“These are very lucky, but also very prepared fishermen,” Lieutenant Matt Vanderslice, the co-pilot of the aircraft from Air Station Cape Cod, said in the statement. “They had all the right gear onboard, it worked, and they knew how to use it. That’s why they’re safely back on land today.”
The Sakonnet Lobster sank in the midst of winds at nearly 35 miles per hour and 6-foot seas, the Coast Guard said. The water was 64 degrees.
The Coast Guard also sent a 110-foot cutter to the scene, which marked the sunken ship’s last known location. The Coast Guard’s First District rescues 350 people every yea
Wednesday, August 6, 2014
What we have been seeing and fearing has now been confirmed; What follows is Friday's statement from NOAA Fisheries regarding the decline of cod stocks in the Gulf of Maine:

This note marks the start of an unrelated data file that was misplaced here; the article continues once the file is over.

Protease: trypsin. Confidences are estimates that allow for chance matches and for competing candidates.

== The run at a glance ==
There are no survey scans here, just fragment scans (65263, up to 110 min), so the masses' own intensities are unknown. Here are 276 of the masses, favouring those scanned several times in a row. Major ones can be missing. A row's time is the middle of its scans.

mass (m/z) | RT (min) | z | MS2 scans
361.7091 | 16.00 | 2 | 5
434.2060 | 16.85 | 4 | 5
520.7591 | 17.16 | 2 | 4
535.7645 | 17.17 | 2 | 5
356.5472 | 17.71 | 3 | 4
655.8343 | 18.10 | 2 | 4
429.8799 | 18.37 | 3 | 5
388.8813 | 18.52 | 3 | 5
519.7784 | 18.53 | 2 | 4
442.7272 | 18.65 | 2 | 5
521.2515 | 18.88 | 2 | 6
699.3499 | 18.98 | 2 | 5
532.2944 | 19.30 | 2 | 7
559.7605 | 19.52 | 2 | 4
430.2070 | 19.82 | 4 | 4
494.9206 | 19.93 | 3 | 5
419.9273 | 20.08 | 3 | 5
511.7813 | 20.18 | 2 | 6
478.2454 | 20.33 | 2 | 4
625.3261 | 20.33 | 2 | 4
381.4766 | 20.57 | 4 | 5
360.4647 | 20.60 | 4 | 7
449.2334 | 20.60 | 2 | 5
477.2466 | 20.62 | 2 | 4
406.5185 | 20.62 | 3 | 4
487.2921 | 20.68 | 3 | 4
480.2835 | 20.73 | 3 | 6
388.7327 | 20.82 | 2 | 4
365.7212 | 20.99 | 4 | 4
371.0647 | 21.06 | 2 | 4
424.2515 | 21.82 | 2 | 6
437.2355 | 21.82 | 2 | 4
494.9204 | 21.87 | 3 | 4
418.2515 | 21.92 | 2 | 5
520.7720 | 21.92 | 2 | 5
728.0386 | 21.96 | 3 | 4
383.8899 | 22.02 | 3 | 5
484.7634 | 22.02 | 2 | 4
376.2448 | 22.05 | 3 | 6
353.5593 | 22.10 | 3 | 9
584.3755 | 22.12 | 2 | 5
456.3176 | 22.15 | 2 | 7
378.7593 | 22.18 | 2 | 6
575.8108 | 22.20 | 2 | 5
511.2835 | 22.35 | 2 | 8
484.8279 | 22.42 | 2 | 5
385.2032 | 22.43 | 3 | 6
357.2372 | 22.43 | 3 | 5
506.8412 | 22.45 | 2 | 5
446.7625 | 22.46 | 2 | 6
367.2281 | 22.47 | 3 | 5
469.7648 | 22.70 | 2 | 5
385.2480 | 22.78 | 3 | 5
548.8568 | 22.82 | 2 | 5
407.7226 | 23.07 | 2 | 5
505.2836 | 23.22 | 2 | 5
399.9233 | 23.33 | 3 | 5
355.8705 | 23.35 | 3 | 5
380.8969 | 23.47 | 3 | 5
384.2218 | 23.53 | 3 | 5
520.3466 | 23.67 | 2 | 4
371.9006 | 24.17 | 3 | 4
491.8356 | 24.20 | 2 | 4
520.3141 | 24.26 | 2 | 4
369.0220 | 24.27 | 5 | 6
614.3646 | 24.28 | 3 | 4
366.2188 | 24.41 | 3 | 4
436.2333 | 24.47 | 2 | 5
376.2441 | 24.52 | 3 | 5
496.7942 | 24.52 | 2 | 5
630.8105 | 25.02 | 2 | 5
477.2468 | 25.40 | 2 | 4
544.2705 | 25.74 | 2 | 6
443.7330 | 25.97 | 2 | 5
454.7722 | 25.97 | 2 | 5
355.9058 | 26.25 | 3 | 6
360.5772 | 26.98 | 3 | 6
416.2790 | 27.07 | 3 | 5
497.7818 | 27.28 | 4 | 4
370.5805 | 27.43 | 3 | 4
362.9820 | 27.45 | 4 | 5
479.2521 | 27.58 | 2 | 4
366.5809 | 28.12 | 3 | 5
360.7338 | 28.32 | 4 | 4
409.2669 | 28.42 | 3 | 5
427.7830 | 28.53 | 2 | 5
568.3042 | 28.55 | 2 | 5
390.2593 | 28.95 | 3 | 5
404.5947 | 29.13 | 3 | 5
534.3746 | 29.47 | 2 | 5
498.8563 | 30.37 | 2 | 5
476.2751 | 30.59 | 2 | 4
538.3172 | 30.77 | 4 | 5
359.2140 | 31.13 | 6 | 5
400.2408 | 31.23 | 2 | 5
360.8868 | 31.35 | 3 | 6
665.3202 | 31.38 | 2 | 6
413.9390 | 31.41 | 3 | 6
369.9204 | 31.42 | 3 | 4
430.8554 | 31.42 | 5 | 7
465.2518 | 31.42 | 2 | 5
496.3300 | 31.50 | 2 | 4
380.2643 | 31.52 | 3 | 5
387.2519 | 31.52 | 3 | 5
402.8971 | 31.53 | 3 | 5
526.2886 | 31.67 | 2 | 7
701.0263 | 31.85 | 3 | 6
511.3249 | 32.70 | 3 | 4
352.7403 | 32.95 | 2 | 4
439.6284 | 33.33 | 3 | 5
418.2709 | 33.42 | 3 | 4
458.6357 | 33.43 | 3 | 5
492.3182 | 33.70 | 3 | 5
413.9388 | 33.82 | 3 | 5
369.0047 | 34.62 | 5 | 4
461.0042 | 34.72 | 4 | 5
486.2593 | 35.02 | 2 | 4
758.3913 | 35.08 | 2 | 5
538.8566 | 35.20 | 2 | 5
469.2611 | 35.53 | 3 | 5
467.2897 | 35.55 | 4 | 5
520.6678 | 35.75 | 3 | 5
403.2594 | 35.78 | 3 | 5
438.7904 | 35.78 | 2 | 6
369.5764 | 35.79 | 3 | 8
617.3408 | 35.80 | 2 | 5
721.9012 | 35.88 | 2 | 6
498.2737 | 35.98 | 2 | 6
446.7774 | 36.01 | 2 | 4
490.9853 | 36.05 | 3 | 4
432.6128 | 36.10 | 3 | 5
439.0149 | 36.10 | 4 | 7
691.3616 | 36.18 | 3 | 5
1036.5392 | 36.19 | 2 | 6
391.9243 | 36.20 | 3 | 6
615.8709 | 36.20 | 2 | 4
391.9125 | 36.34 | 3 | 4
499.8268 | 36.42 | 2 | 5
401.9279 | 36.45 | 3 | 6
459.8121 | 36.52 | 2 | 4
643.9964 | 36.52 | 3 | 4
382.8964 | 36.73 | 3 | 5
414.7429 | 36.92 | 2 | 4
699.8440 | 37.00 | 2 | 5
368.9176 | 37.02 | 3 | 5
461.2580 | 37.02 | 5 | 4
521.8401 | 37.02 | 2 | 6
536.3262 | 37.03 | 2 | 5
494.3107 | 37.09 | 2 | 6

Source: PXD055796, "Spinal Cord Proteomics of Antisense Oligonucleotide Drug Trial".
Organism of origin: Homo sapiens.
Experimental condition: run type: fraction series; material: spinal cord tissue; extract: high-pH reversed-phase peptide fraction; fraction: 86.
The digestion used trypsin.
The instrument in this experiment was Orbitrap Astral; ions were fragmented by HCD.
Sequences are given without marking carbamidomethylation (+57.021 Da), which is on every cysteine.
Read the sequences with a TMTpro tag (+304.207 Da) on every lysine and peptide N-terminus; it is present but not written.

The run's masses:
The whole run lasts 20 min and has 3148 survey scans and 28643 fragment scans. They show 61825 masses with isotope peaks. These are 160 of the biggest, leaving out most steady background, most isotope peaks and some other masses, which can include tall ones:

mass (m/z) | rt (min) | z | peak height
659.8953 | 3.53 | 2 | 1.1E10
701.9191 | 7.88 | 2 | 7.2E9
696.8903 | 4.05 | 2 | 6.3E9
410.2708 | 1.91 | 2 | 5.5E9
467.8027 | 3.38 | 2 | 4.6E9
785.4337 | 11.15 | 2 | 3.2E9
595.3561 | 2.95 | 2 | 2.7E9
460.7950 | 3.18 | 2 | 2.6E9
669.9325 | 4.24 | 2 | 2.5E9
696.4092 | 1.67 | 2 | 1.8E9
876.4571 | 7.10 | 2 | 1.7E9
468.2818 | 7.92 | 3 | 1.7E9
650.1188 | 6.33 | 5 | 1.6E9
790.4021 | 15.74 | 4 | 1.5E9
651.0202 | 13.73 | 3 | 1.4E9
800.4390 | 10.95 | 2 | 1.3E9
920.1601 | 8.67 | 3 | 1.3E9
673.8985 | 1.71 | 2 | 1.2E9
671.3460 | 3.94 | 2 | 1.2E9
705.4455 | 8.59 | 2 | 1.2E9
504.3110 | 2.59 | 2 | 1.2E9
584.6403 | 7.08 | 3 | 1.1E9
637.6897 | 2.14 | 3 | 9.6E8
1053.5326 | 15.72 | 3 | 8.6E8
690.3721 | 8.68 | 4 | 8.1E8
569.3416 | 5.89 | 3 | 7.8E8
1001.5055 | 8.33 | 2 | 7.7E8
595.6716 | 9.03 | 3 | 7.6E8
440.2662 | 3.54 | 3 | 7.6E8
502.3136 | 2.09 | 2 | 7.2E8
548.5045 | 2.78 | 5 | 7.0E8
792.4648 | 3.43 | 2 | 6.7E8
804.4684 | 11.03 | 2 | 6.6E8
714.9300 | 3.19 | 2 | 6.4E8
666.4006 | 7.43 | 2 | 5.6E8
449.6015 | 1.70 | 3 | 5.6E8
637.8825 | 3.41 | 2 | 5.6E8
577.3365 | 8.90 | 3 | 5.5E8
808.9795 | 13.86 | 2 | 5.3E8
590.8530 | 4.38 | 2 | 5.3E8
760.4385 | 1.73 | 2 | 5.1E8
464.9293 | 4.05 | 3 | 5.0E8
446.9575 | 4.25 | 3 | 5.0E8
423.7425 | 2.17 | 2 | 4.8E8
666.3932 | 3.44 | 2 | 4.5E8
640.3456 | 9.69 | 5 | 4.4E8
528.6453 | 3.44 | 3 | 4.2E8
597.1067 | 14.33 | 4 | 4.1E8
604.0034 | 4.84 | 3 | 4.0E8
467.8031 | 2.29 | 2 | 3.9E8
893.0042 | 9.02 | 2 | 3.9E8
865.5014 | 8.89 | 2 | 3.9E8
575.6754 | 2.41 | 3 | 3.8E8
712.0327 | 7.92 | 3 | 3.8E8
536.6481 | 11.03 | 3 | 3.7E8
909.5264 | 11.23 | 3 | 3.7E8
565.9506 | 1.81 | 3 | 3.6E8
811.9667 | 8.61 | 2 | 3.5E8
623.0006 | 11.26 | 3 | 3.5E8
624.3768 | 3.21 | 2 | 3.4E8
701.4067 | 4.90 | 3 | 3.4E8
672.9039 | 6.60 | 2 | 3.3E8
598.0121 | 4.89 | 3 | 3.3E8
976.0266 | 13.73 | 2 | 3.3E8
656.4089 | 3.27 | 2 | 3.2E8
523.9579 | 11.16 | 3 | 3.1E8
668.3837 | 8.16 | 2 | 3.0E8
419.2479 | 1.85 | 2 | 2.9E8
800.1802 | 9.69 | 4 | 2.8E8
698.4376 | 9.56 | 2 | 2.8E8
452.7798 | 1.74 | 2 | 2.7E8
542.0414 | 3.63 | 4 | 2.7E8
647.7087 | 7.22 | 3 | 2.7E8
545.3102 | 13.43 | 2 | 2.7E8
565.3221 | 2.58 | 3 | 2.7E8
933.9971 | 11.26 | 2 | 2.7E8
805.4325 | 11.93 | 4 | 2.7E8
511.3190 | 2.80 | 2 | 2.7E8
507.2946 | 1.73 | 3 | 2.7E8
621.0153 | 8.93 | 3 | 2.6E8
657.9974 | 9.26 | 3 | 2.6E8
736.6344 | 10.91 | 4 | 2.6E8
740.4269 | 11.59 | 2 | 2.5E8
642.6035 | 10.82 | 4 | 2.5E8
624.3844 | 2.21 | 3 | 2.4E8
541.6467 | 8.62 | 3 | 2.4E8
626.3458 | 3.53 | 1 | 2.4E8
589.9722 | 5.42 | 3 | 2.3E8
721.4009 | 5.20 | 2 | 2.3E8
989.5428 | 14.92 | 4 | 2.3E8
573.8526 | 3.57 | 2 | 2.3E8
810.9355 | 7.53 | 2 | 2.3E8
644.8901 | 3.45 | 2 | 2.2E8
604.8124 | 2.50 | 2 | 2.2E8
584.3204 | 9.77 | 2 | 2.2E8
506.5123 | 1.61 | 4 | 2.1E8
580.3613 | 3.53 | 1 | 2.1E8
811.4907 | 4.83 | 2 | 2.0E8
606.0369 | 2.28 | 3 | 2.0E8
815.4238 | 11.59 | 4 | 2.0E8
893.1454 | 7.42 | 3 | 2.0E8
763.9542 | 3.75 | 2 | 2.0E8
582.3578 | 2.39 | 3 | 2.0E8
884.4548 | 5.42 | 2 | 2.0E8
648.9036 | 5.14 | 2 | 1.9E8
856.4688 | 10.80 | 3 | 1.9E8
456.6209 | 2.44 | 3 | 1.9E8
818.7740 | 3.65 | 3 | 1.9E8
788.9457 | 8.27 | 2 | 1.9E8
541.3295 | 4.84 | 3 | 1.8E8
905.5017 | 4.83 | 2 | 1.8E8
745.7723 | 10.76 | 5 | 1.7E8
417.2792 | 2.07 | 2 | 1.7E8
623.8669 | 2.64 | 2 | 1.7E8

"As part of our work to monitor conditions of fish stocks across the country, and to ensure we’re managing our nation’s fisheries in a sustainable fashion, NOAA Fisheries, working with our partners in industry and fishery councils, collects a variety of information to prepare stock assessments to evaluate the health of federally managed fish stocks.
We have prepared a stock assessment update for Gulf of Maine cod, a key fish stock for the Northeast groundfish fishery. Unfortunately the news is not good. The new analysis presents a grim picture for the potential recovery of this iconic fish stock.
The results indicate virtually every indicator of stock condition declined or worsened in 2013.